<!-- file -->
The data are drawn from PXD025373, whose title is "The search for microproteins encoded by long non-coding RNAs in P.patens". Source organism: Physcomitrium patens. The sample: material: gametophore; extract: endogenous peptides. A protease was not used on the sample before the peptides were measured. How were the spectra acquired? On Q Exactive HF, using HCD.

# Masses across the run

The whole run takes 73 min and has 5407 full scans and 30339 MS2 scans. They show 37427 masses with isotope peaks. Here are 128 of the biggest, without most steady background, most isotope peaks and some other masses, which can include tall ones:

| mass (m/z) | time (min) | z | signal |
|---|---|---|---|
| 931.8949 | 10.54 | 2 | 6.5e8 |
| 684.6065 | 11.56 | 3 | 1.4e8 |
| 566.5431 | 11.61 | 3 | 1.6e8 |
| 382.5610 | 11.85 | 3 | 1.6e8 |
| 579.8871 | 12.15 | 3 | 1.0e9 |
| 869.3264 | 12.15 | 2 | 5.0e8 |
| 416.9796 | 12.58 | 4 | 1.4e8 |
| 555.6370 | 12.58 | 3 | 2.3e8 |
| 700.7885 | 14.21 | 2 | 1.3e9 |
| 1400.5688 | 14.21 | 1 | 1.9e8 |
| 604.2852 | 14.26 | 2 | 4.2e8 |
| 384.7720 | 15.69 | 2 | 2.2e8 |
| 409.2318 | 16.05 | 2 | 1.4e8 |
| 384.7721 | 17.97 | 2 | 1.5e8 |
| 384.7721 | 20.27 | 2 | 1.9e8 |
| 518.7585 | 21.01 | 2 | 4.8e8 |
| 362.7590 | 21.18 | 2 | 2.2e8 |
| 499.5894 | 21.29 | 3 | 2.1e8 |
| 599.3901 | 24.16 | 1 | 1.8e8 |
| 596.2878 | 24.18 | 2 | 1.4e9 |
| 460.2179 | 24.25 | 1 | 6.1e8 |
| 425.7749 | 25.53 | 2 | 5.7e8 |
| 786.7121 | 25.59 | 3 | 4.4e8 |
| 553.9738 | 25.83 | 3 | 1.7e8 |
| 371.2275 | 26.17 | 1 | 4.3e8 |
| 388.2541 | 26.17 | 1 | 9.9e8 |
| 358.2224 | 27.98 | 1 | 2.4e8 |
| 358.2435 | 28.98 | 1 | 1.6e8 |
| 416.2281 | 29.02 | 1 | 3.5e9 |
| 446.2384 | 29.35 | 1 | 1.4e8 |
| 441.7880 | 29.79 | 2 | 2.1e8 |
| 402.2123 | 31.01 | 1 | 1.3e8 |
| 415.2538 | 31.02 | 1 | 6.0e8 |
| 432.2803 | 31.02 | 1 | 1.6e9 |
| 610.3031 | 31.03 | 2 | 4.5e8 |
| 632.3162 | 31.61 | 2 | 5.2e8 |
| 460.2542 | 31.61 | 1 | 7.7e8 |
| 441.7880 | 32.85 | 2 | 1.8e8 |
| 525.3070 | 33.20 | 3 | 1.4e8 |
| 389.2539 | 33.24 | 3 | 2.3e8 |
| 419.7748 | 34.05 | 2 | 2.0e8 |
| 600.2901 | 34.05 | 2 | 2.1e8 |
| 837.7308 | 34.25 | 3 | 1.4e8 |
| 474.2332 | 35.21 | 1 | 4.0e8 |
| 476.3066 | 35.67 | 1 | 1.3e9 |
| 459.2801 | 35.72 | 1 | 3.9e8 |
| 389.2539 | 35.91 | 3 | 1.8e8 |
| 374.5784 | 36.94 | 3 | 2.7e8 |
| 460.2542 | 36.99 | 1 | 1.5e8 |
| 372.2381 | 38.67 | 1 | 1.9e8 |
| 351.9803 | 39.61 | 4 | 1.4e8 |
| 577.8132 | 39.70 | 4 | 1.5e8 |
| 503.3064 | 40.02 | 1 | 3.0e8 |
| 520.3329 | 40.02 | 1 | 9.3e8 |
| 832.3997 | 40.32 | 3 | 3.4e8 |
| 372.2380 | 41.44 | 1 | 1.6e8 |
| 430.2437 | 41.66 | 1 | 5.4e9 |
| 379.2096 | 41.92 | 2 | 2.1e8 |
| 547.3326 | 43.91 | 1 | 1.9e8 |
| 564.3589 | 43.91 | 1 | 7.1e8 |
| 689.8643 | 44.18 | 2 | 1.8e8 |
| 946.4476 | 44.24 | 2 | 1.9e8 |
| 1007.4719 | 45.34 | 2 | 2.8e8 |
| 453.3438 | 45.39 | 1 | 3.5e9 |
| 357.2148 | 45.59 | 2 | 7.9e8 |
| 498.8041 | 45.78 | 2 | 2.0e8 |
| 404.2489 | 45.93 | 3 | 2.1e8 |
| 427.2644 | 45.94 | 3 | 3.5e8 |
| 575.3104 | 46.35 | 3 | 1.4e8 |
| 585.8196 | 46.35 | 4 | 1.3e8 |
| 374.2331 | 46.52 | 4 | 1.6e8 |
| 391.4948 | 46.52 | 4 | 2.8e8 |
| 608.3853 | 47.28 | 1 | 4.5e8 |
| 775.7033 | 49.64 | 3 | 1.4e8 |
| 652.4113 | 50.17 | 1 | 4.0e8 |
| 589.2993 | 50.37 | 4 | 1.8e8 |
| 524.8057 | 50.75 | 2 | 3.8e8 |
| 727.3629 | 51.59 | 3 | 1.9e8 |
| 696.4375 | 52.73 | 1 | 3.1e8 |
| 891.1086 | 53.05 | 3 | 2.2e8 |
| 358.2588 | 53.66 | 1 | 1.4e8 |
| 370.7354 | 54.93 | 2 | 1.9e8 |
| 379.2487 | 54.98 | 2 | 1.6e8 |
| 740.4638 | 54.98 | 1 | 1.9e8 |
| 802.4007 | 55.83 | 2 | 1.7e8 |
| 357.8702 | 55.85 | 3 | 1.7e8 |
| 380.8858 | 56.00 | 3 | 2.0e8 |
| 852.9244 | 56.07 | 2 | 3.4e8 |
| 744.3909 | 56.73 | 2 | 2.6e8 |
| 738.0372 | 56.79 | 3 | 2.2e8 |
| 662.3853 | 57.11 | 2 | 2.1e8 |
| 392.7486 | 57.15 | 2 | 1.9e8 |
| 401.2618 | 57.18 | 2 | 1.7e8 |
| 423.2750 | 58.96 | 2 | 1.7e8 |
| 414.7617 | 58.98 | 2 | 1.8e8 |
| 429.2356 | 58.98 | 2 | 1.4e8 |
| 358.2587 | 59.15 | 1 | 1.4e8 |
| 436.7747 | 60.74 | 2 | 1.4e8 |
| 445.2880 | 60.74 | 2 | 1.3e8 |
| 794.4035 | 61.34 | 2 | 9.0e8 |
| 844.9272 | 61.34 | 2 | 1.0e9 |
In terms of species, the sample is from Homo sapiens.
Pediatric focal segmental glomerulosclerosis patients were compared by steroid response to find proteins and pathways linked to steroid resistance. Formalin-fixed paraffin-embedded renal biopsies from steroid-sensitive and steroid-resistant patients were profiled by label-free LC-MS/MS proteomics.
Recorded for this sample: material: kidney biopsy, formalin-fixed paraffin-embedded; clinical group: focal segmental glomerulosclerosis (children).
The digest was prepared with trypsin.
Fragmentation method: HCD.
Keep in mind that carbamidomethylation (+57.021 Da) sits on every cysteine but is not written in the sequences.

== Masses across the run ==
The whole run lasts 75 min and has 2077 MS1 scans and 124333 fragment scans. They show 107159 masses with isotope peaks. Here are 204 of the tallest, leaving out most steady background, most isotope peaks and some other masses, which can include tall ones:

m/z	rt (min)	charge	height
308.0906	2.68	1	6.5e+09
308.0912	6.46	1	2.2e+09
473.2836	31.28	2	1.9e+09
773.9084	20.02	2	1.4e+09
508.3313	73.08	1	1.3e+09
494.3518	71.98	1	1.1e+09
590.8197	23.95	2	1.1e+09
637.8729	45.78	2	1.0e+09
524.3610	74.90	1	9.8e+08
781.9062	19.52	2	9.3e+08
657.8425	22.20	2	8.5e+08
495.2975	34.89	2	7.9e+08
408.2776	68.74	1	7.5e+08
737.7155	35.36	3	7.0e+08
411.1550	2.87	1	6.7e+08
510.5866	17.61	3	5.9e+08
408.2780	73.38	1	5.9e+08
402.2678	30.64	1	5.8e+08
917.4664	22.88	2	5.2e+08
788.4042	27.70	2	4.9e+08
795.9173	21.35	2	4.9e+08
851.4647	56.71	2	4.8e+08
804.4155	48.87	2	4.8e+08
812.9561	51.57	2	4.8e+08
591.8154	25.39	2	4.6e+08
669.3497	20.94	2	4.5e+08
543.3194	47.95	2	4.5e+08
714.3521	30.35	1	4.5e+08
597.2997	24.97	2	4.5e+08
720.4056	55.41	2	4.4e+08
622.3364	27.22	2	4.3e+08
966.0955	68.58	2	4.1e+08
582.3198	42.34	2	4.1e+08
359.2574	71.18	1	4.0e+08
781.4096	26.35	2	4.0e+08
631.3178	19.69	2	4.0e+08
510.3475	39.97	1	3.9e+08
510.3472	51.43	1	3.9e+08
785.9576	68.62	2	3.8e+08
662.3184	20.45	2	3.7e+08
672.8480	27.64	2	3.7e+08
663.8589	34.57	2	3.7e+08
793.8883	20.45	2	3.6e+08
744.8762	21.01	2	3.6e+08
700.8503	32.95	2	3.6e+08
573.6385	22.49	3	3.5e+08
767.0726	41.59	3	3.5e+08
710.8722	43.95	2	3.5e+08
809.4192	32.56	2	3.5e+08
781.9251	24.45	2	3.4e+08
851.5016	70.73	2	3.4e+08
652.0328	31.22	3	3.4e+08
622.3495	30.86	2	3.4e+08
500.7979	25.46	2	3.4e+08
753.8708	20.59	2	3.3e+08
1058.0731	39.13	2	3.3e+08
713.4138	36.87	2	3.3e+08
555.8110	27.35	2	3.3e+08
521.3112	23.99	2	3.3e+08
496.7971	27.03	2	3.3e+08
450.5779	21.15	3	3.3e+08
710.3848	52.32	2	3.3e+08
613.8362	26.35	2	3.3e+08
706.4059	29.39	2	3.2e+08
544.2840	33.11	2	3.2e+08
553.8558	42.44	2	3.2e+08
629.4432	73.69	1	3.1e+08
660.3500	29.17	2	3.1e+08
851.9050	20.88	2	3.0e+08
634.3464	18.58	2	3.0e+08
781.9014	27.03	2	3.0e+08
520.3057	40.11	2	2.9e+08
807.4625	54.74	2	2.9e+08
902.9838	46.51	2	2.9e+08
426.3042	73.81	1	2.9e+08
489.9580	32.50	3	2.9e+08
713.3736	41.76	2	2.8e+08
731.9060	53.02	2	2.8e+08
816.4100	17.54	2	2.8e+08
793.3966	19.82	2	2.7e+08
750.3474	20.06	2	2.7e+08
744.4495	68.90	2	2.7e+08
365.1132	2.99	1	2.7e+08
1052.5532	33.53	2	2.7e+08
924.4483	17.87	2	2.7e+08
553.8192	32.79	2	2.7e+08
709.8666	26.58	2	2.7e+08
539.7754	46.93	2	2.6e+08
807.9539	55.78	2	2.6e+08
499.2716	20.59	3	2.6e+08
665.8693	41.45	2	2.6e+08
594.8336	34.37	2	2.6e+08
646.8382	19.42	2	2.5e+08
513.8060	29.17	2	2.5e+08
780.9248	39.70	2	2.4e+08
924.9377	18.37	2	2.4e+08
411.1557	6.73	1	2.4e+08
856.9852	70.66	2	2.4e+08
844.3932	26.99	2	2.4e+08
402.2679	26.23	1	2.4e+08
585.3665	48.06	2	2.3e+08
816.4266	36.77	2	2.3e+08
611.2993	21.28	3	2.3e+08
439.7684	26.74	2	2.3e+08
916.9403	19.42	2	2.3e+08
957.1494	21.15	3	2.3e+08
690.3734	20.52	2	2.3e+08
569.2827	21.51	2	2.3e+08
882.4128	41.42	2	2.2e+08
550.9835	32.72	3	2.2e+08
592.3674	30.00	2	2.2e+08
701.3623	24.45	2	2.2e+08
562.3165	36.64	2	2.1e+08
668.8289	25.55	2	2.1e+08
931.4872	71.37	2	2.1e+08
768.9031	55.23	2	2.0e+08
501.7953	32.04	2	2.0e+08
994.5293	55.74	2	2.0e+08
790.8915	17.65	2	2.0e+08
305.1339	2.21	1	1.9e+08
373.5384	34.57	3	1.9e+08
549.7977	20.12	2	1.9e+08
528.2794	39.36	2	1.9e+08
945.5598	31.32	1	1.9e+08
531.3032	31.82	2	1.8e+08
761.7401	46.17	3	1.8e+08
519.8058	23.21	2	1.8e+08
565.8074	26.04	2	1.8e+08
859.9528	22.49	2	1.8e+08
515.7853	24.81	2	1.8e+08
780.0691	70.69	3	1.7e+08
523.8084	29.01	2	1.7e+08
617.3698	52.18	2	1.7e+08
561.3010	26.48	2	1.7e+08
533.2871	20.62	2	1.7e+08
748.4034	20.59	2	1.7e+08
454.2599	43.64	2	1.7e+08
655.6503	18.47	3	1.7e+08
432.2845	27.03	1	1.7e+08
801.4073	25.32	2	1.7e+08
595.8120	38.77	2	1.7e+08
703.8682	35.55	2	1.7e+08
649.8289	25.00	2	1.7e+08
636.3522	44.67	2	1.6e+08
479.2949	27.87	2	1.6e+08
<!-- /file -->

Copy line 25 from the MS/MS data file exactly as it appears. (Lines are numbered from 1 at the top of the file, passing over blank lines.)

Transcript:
| 596.2878 | 24.18 | 2 | 1.4e9 |